Speaking to Policy Exchange UK, the Tory peer claimed the coronavirus crisis has made even more the case for western democracies to stop hoping China will play by their rules and to re-think future relation with the communist regime. Lord Hague claimed the UK can no longer be dependent on Beijing and will have to implement new post-coronavirus policies to deal with China – starting from technology.
He said: “There are some immediate implications about China policy of the COVID-19 crisis.
“It’s very important for the consumption and trade of wildlife to end in China and the rest of the world, unless we want to see this repeated many times in the future.
“It’s very important for data to be shared fully when a worldwide pandemic arrives. These are obvious and immediate implications although they have to be acted on further.
“But in my view this crisis reinforces the case for two major pillars to be established for western policies towards China.”
He explained: “The first rises from the fact that China isn’t going to play by our rules.
“And that means that we cannot possibly be strategically dependent on China.
“In many respects including on technology.”
He added: “The other important pillar arises from the fact that we can’t solve global problems without China and global problems are some of our most pressing and obviously most existential.
“And the COVID-19 crisis is an example of a dramatic world crisis.”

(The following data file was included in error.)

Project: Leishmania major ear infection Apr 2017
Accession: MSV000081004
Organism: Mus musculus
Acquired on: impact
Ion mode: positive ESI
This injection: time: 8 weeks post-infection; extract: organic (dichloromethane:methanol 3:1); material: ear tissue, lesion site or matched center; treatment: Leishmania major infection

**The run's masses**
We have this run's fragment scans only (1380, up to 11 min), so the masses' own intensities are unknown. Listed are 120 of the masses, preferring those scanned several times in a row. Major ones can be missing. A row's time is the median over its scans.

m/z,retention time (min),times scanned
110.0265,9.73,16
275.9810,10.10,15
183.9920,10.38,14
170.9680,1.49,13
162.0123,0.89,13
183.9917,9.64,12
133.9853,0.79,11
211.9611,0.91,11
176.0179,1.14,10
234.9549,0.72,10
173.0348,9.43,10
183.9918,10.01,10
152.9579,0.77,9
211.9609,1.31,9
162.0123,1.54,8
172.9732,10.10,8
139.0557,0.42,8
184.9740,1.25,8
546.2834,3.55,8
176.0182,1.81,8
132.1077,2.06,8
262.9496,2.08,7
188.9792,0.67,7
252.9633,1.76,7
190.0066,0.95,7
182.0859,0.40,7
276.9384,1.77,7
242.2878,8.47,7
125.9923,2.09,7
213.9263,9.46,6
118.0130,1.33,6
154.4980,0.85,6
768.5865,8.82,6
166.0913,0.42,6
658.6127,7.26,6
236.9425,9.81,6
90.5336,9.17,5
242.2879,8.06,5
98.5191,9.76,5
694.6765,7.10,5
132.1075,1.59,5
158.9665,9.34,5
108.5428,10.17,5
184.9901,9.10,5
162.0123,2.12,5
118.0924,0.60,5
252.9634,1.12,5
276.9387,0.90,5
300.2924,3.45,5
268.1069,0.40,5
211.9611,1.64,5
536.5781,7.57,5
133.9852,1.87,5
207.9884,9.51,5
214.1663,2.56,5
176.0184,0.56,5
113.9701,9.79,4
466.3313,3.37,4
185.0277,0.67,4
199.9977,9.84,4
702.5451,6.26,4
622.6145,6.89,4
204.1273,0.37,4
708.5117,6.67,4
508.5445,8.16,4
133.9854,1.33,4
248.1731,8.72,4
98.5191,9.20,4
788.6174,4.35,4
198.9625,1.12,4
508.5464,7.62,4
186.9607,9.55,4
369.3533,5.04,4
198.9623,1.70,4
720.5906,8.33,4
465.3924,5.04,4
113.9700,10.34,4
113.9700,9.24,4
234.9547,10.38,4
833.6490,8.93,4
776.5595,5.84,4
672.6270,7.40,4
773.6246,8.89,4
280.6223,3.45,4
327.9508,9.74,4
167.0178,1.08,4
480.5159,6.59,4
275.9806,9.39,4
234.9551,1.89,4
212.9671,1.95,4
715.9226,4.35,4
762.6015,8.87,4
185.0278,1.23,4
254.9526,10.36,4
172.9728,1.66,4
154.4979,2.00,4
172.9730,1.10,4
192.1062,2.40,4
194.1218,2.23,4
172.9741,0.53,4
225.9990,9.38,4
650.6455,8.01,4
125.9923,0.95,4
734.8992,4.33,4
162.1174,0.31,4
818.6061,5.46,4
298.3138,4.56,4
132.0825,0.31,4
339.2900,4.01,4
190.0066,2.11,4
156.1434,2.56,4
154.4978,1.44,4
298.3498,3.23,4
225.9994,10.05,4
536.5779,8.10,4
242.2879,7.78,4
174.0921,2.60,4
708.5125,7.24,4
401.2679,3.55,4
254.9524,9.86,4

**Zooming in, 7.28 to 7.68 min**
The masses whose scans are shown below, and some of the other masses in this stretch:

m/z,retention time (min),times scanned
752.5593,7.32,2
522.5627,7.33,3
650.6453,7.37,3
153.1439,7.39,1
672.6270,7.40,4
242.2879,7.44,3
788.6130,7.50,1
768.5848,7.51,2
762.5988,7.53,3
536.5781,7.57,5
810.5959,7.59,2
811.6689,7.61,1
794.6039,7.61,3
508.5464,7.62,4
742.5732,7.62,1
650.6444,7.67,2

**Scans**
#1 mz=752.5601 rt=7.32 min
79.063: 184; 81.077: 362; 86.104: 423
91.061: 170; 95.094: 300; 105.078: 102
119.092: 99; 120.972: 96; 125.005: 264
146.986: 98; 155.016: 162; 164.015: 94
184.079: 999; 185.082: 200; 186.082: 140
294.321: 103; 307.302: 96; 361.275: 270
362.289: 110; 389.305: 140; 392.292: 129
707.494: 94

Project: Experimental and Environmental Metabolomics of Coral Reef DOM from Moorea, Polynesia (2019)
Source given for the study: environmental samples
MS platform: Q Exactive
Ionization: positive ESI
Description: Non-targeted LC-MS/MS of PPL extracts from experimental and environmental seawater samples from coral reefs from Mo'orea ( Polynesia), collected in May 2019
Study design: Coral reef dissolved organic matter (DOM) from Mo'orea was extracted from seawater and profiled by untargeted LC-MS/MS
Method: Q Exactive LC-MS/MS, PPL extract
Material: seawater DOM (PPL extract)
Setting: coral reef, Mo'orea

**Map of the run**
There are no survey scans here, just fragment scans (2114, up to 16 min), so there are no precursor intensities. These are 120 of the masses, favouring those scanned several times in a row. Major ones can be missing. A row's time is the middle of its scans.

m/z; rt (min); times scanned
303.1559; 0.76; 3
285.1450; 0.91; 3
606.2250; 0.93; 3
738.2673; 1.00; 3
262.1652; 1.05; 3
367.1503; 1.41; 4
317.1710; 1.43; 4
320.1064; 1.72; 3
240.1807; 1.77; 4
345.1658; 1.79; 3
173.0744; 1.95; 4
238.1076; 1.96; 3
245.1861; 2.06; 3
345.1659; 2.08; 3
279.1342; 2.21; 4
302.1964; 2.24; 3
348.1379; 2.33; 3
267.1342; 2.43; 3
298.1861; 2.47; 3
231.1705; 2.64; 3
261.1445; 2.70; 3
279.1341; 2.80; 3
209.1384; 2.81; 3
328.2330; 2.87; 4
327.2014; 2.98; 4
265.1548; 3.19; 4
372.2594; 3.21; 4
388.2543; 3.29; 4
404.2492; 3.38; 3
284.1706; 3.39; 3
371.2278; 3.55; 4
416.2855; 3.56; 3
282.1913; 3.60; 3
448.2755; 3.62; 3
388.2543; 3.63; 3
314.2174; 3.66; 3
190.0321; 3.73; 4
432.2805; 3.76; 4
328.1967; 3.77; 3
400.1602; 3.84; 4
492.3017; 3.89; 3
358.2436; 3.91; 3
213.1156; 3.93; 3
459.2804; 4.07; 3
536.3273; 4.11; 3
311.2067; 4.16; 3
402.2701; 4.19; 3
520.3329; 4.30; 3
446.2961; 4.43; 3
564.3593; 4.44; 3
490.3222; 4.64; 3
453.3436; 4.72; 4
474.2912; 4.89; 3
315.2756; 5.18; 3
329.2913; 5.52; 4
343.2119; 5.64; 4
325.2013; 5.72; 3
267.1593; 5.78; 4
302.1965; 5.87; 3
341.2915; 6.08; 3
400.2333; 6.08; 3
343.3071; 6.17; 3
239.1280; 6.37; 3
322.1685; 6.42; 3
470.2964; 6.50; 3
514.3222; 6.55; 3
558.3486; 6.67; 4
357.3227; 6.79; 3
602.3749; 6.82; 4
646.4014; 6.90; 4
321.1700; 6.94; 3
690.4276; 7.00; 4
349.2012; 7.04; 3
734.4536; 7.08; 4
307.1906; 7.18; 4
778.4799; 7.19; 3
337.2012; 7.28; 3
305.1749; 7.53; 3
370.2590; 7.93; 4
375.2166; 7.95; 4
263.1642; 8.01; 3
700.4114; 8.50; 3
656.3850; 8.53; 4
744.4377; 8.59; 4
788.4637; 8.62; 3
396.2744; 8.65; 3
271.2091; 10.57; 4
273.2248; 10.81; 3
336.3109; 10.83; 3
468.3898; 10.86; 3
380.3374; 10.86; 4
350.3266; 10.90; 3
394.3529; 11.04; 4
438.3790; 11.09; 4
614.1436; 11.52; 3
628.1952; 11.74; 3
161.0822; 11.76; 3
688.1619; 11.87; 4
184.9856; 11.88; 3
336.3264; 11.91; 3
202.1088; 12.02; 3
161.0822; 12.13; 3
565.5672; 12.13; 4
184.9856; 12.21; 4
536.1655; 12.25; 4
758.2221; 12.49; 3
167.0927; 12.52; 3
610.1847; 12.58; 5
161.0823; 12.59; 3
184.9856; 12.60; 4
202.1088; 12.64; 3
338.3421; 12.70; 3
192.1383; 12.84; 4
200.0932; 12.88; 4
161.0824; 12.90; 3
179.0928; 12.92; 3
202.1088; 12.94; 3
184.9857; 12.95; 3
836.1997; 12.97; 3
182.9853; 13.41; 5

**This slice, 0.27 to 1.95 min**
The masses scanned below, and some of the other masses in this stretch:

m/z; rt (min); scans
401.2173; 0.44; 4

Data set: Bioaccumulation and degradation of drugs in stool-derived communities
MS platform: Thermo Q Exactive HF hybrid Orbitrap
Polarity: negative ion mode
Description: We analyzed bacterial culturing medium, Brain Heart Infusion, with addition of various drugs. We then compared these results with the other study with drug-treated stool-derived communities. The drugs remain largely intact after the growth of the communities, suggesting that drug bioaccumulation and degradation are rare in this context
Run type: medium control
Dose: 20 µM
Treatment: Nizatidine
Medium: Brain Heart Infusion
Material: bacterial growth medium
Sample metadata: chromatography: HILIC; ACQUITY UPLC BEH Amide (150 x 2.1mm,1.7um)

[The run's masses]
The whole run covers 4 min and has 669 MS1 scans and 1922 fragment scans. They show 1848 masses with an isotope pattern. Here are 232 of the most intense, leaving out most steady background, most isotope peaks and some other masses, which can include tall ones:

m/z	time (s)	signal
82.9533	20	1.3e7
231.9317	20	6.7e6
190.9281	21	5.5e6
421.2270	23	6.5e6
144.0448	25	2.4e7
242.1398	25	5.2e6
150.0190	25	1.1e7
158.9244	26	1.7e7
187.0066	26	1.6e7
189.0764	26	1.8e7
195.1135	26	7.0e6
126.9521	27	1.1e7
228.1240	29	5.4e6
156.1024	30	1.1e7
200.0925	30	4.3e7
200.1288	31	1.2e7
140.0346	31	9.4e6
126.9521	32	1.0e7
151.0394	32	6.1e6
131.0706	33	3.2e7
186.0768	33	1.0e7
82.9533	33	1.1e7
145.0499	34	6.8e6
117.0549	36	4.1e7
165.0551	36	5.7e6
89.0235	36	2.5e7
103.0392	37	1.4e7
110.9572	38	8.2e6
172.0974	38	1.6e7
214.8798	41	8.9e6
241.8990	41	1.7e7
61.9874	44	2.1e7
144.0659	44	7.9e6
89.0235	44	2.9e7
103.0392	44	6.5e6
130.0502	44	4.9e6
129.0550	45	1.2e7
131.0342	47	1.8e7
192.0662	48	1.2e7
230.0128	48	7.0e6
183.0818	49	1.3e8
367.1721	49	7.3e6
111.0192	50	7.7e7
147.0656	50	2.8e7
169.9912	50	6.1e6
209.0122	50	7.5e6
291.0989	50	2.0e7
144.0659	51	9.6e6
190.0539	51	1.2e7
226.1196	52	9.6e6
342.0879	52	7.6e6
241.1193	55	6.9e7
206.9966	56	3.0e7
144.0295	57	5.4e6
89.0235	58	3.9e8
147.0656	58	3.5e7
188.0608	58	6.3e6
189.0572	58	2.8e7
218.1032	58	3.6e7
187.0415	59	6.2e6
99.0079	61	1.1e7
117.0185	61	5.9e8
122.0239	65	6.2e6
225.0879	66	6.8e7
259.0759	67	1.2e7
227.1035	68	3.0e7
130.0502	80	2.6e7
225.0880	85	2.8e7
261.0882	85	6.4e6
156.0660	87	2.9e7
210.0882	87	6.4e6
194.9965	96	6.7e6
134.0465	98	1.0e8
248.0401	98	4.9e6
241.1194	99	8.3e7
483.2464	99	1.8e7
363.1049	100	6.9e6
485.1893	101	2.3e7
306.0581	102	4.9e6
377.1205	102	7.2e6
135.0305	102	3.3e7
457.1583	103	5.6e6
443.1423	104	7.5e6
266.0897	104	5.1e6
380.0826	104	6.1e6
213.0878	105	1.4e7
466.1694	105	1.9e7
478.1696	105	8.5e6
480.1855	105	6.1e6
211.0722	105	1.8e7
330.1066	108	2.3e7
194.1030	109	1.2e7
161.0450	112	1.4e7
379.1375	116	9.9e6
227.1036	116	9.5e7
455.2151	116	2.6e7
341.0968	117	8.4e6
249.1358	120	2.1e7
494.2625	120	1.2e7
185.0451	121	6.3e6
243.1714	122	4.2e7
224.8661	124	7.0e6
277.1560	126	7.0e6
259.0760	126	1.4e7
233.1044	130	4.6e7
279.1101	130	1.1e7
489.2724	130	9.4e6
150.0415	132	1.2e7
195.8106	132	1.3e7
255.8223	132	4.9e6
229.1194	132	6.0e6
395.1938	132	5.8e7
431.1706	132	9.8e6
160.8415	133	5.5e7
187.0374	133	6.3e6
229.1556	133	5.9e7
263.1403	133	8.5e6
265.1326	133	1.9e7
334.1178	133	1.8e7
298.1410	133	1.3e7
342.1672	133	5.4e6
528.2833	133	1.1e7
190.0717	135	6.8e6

Echoing Lord Hague’s comments, Tory MP Tom Tugendhat said China is trying to exploit the global crisis triggered by the novel coronavirus outbreak by wresting control of companies such as Imagination Technologies and changing the way the internet works.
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The Foreign Affairs Select Committee told Sky News:”We’re seeing quite a lot of action by the Chinese state, or state-owned companies, that seem to be exploiting this moment.
“Companies like Imagination Technologies… it’s been facing a rather hostile change in management in the last few weeks, which happened to coincide not just with the COVID crisis but also the prime minister being taken into hospital and the Easter weekend.”
Mr Tugendhat also said he was concerned by Donald Trump’s decision to suspend funding for the World Health Organisation.
“I’m concerned by this,” he said. “This is, of course, an important time for the WHO to be doing its job.”
“I understand his concerns with the way that the WHO has failed to call out China or indeed recognise the success that has been going on in Taiwan amongst other places.”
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It comes as China urged the United States on Wednesday to fulfil its obligations to the World Health Organization (WHO), after US President Donald Trump halted funding to the body over its handling of the coronavirus pandemic.
Asked at a regular daily briefing whether China would step in to fill the shortfall, foreign ministry spokesman Zhao Lijian was noncommittal.
“China will look into relevant issues according to the needs of the situation,” he said.
The United States is the biggest overall donor to the Geneva-based WHO, contributing more than $400 million in 2019, roughly 15 percent of its budget.
Zhao said the pandemic, which has infected nearly 2 million people globally, was at a critical stage and that Washington’s decision would affect all countries of the world.
“This decision weakens the WHO’s capability and harms international cooperation in guarding against the epidemic.
Every country in the world is affected, including the US and especially those with fragile capacities,” he said, “We urge the US to earnestly fulfil its duties and obligations.”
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